Guest Blog: Sylvia’s AAI Level II Class

February 23, 2017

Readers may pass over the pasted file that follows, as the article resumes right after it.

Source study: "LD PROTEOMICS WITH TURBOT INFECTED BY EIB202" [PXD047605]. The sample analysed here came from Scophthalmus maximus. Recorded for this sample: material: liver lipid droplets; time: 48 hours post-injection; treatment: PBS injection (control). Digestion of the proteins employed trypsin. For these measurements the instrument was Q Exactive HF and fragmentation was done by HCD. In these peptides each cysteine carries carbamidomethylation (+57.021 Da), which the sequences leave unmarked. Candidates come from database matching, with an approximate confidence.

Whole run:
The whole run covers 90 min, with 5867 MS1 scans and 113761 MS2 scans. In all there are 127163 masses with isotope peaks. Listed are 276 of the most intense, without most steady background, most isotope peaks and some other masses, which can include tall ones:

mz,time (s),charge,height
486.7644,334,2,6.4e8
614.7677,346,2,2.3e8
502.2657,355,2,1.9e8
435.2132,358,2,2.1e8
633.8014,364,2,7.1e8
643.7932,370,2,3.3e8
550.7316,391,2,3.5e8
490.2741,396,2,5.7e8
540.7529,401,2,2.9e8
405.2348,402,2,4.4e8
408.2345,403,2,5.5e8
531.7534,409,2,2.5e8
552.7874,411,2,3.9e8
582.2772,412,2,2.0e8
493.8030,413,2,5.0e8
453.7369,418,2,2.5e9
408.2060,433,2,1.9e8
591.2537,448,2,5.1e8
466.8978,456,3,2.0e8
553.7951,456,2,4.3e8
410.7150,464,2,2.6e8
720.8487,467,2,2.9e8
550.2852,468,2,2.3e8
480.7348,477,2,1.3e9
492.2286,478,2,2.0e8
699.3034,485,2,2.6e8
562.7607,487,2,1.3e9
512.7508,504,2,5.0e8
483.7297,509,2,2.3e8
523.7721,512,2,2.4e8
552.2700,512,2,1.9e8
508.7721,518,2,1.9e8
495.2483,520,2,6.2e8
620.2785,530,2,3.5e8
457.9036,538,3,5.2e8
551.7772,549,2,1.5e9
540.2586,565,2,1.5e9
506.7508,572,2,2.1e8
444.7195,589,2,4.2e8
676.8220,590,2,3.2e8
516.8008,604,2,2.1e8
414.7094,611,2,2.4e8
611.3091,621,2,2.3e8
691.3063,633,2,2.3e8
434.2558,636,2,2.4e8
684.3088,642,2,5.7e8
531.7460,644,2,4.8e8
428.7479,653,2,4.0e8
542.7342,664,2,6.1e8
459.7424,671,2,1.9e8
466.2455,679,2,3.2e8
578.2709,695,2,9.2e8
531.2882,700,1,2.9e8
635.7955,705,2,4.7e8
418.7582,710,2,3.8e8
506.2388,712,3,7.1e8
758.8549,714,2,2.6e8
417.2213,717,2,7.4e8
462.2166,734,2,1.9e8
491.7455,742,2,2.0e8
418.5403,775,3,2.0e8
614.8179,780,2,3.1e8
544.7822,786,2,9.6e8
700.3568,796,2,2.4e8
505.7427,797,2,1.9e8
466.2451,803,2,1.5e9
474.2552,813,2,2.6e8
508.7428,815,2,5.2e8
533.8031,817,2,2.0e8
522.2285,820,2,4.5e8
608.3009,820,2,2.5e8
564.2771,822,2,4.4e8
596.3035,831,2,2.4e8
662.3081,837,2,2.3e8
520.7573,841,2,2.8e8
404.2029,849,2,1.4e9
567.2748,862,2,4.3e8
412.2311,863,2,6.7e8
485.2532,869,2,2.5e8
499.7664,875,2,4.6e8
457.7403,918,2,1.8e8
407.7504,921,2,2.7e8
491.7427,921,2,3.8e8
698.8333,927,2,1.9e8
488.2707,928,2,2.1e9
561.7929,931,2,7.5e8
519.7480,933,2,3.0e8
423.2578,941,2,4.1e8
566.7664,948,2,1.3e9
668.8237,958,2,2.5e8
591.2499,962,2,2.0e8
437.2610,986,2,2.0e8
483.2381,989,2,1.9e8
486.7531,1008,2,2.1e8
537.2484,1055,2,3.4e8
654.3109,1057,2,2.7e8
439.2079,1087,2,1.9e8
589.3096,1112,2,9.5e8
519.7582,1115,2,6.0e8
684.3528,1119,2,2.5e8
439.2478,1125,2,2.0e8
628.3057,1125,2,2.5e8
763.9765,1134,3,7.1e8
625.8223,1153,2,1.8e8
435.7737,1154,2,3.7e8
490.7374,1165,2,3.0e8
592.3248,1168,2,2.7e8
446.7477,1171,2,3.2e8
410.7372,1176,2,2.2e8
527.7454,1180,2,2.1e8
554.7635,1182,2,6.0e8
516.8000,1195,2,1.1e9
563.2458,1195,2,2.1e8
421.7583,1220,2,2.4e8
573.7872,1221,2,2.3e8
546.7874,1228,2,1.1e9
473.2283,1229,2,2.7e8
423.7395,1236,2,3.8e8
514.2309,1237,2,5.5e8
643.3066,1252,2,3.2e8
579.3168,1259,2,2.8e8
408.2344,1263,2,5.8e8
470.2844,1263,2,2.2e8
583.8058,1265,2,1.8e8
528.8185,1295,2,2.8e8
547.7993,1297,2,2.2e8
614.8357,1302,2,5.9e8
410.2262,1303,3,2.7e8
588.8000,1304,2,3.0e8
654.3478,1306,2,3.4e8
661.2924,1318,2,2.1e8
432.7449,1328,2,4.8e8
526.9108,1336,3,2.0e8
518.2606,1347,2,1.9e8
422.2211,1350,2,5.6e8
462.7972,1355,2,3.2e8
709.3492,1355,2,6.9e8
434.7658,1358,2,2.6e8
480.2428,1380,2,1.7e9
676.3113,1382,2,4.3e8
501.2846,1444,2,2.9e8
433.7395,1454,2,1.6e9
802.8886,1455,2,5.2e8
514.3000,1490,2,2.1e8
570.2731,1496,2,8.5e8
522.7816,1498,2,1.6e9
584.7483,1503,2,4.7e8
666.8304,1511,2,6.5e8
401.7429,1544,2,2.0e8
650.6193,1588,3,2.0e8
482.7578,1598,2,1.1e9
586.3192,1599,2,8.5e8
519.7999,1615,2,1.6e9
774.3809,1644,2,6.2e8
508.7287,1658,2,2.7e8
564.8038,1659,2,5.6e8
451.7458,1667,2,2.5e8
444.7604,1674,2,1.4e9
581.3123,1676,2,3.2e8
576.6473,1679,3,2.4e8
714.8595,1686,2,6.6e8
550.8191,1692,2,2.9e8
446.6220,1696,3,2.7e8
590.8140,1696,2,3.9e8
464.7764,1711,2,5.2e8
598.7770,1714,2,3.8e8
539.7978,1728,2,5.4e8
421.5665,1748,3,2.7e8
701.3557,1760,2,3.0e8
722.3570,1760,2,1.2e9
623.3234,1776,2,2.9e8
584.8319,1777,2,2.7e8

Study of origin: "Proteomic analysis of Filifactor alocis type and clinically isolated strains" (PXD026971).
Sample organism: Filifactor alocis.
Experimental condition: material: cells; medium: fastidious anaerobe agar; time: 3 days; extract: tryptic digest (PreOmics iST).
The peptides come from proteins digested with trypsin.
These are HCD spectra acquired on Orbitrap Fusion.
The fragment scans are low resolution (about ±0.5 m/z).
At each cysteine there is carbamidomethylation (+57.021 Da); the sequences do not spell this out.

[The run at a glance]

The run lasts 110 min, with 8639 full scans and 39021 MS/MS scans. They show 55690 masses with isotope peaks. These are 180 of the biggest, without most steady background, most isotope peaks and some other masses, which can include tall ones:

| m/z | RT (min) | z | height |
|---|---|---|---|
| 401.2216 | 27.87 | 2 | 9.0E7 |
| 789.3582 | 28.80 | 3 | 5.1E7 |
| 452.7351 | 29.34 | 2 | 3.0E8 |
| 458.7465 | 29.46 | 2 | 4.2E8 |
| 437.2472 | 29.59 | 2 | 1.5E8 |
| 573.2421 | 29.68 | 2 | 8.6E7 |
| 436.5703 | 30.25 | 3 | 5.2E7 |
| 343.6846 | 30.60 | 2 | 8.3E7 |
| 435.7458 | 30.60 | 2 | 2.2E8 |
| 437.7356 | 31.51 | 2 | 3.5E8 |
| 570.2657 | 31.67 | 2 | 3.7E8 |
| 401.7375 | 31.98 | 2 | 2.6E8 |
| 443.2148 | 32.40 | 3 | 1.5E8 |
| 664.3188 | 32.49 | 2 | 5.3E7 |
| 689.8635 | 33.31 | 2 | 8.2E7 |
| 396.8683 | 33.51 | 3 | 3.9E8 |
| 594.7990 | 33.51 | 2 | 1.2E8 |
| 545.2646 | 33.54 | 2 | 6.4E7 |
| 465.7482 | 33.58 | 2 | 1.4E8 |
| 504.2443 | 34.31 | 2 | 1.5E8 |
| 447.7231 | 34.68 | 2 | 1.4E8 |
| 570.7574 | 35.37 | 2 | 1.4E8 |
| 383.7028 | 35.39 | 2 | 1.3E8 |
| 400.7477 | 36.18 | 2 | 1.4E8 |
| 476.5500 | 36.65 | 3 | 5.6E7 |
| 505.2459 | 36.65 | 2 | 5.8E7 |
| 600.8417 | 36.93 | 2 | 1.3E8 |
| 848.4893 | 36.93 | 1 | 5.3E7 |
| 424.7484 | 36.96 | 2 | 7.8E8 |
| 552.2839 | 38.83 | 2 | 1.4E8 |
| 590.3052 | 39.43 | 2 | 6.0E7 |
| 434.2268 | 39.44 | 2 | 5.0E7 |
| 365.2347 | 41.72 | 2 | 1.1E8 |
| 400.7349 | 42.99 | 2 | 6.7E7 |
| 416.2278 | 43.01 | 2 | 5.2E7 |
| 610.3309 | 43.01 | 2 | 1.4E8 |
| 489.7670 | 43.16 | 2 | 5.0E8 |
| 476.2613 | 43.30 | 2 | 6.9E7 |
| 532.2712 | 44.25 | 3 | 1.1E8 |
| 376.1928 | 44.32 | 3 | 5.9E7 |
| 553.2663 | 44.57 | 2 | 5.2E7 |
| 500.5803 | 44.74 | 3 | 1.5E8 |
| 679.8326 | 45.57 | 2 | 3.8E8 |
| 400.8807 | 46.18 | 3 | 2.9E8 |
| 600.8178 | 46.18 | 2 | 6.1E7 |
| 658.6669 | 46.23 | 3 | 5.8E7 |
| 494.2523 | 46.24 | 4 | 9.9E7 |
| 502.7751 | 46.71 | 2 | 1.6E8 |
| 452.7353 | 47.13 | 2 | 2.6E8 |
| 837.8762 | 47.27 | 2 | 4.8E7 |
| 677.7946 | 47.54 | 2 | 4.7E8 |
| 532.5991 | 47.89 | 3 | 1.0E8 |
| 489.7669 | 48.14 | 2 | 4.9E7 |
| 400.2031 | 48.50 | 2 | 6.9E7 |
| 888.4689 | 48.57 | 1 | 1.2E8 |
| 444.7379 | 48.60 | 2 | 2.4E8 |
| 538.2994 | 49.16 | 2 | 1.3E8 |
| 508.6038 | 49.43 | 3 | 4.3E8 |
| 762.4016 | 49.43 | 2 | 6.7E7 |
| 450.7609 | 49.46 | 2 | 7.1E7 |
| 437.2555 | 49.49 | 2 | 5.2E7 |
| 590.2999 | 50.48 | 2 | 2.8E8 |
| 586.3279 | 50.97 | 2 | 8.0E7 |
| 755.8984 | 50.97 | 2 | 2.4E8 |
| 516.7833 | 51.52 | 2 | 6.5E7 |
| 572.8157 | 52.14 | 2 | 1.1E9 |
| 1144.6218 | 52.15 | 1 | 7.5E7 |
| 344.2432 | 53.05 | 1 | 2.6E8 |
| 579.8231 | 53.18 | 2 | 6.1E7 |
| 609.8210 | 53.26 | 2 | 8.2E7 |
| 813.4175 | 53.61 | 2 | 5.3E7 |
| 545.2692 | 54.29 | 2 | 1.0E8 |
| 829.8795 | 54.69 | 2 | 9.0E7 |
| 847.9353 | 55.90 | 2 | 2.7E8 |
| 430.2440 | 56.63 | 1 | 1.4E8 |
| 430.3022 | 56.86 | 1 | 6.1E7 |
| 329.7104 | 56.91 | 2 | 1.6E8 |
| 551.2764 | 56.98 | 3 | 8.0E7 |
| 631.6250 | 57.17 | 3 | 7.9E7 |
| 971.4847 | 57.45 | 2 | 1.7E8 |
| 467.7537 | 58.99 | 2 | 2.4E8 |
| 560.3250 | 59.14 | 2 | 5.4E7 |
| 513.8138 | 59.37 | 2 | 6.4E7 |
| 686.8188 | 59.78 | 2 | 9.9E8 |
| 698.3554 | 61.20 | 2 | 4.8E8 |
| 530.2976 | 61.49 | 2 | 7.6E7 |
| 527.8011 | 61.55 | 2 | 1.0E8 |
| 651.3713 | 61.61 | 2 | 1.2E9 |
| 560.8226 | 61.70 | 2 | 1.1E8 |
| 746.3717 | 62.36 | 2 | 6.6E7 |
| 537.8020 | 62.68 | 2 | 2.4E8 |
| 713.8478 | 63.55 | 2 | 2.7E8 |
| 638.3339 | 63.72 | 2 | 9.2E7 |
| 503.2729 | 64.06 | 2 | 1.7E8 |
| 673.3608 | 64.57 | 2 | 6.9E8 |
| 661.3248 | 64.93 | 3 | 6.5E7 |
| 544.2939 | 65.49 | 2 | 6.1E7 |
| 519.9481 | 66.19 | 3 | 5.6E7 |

I moved to Jackson in 2012 with an internship and a vague plan of staying for the winter to ski at the resort. Coming from New England, where deep powder is scarce, I had never heard of tech bindings or skins, and avalanches were natural disasters that happened far away. Soon, I heard others talk about backcountry touring and I knew that it would be the side of skiing that I would love best. I decided to learn how. A few patient and more experienced friends took me out during that first winter, and then I took a Level I class in early December the next year. I slowly became more familiar with the Tetons, my own risk tolerance, and the qualities I look for in a partner. I found regular ski buddies, many of them women with whom I shared similar goals. I sometimes even found myself in a leadership role because I knew the area best. Assuming greater responsibility made me want to improve my skills so I applied for the Jackson Hole Babe Force AAI Level II scholarship. The class consisted of three half-classroom, half-Teton Pass days and a full day tour on Togwotee Pass. The first field session focused on rescuing multiple burials. The second saw us digging deep study pits and shallower test pits, learning about crystals, metamorphism, and the applications of different tests. The third day, at Togwotee Pass, dawned clear, cold, and windy. Gusts whipped snow off roadside drifts as we drove to the Breccia Peak trailhead. Even in the thickly treed area around our skin track, the wind carved wave-like patterns on the surface of the snow. Our instructor pointed out these clues, as well as several fresh crowns, as signs of building wind slabs. He stressed that minute changes in the environment can hint to potential avalanche problems. This way of looking at the natural world feels familiar to me thanks to my background in ecology, which was my focus in college; small details point to larger, landscape-wide stories and patterns. Pre-skin, we had a “guides meeting” where we discussed problems within the snowpack and our planned route. We each assumed leadership or the group for a portion of our tour. I have led groups in backpacking, hiking, and cross-country ski situations, but I learned a lot by taking on a leadership role within a group backcountry skiers. Members of the group received feedback about setting mellow skin tracks that stay grippy and communication about group spacing and meeting spots. Togwotee had been chosen thanks to its thinner, less stable snowpack, and we were not disappointed. We dug several test pits in shallow areas and found moderate to high strength snow with low friction, poor structure, and propagation on several different weak layers. Our instructor challenged us to think and converse about the meaning of the extended compression and propagation saw tests, rather than the individual test scores. He also timed our study, with our first pits taking nearly an hour to finish and our second around ten minutes. By the end of the four days, I felt more confident in forecasting; I could look at past weather conditions to make judgments about current problems, my snow pits were more efficient and professional, and I had practiced trip planning and group management in the new terrain of Togwotee Pass. I loved learning systems from the instructors; the three that taught the course had wonderfully effective ways of doing things. I also enjoyed learning from my fellow students, including Ilka Hadlock, another Jackson Hole Babe Force scholarship recipient. The forecasting, trip planning, and decision-making skills will definitely be useful for me this season; I am spending my first winter in Missoula, Montana, working on my Master’s degree. I have already started collecting weather data for the season, and I am using it to predict avalanche problems before I ski terrain that is still new to me. I am so grateful that Jackson Hole Babe Force and the American Avalanche Institute helped me take this step toward becoming a leader in the backcountry.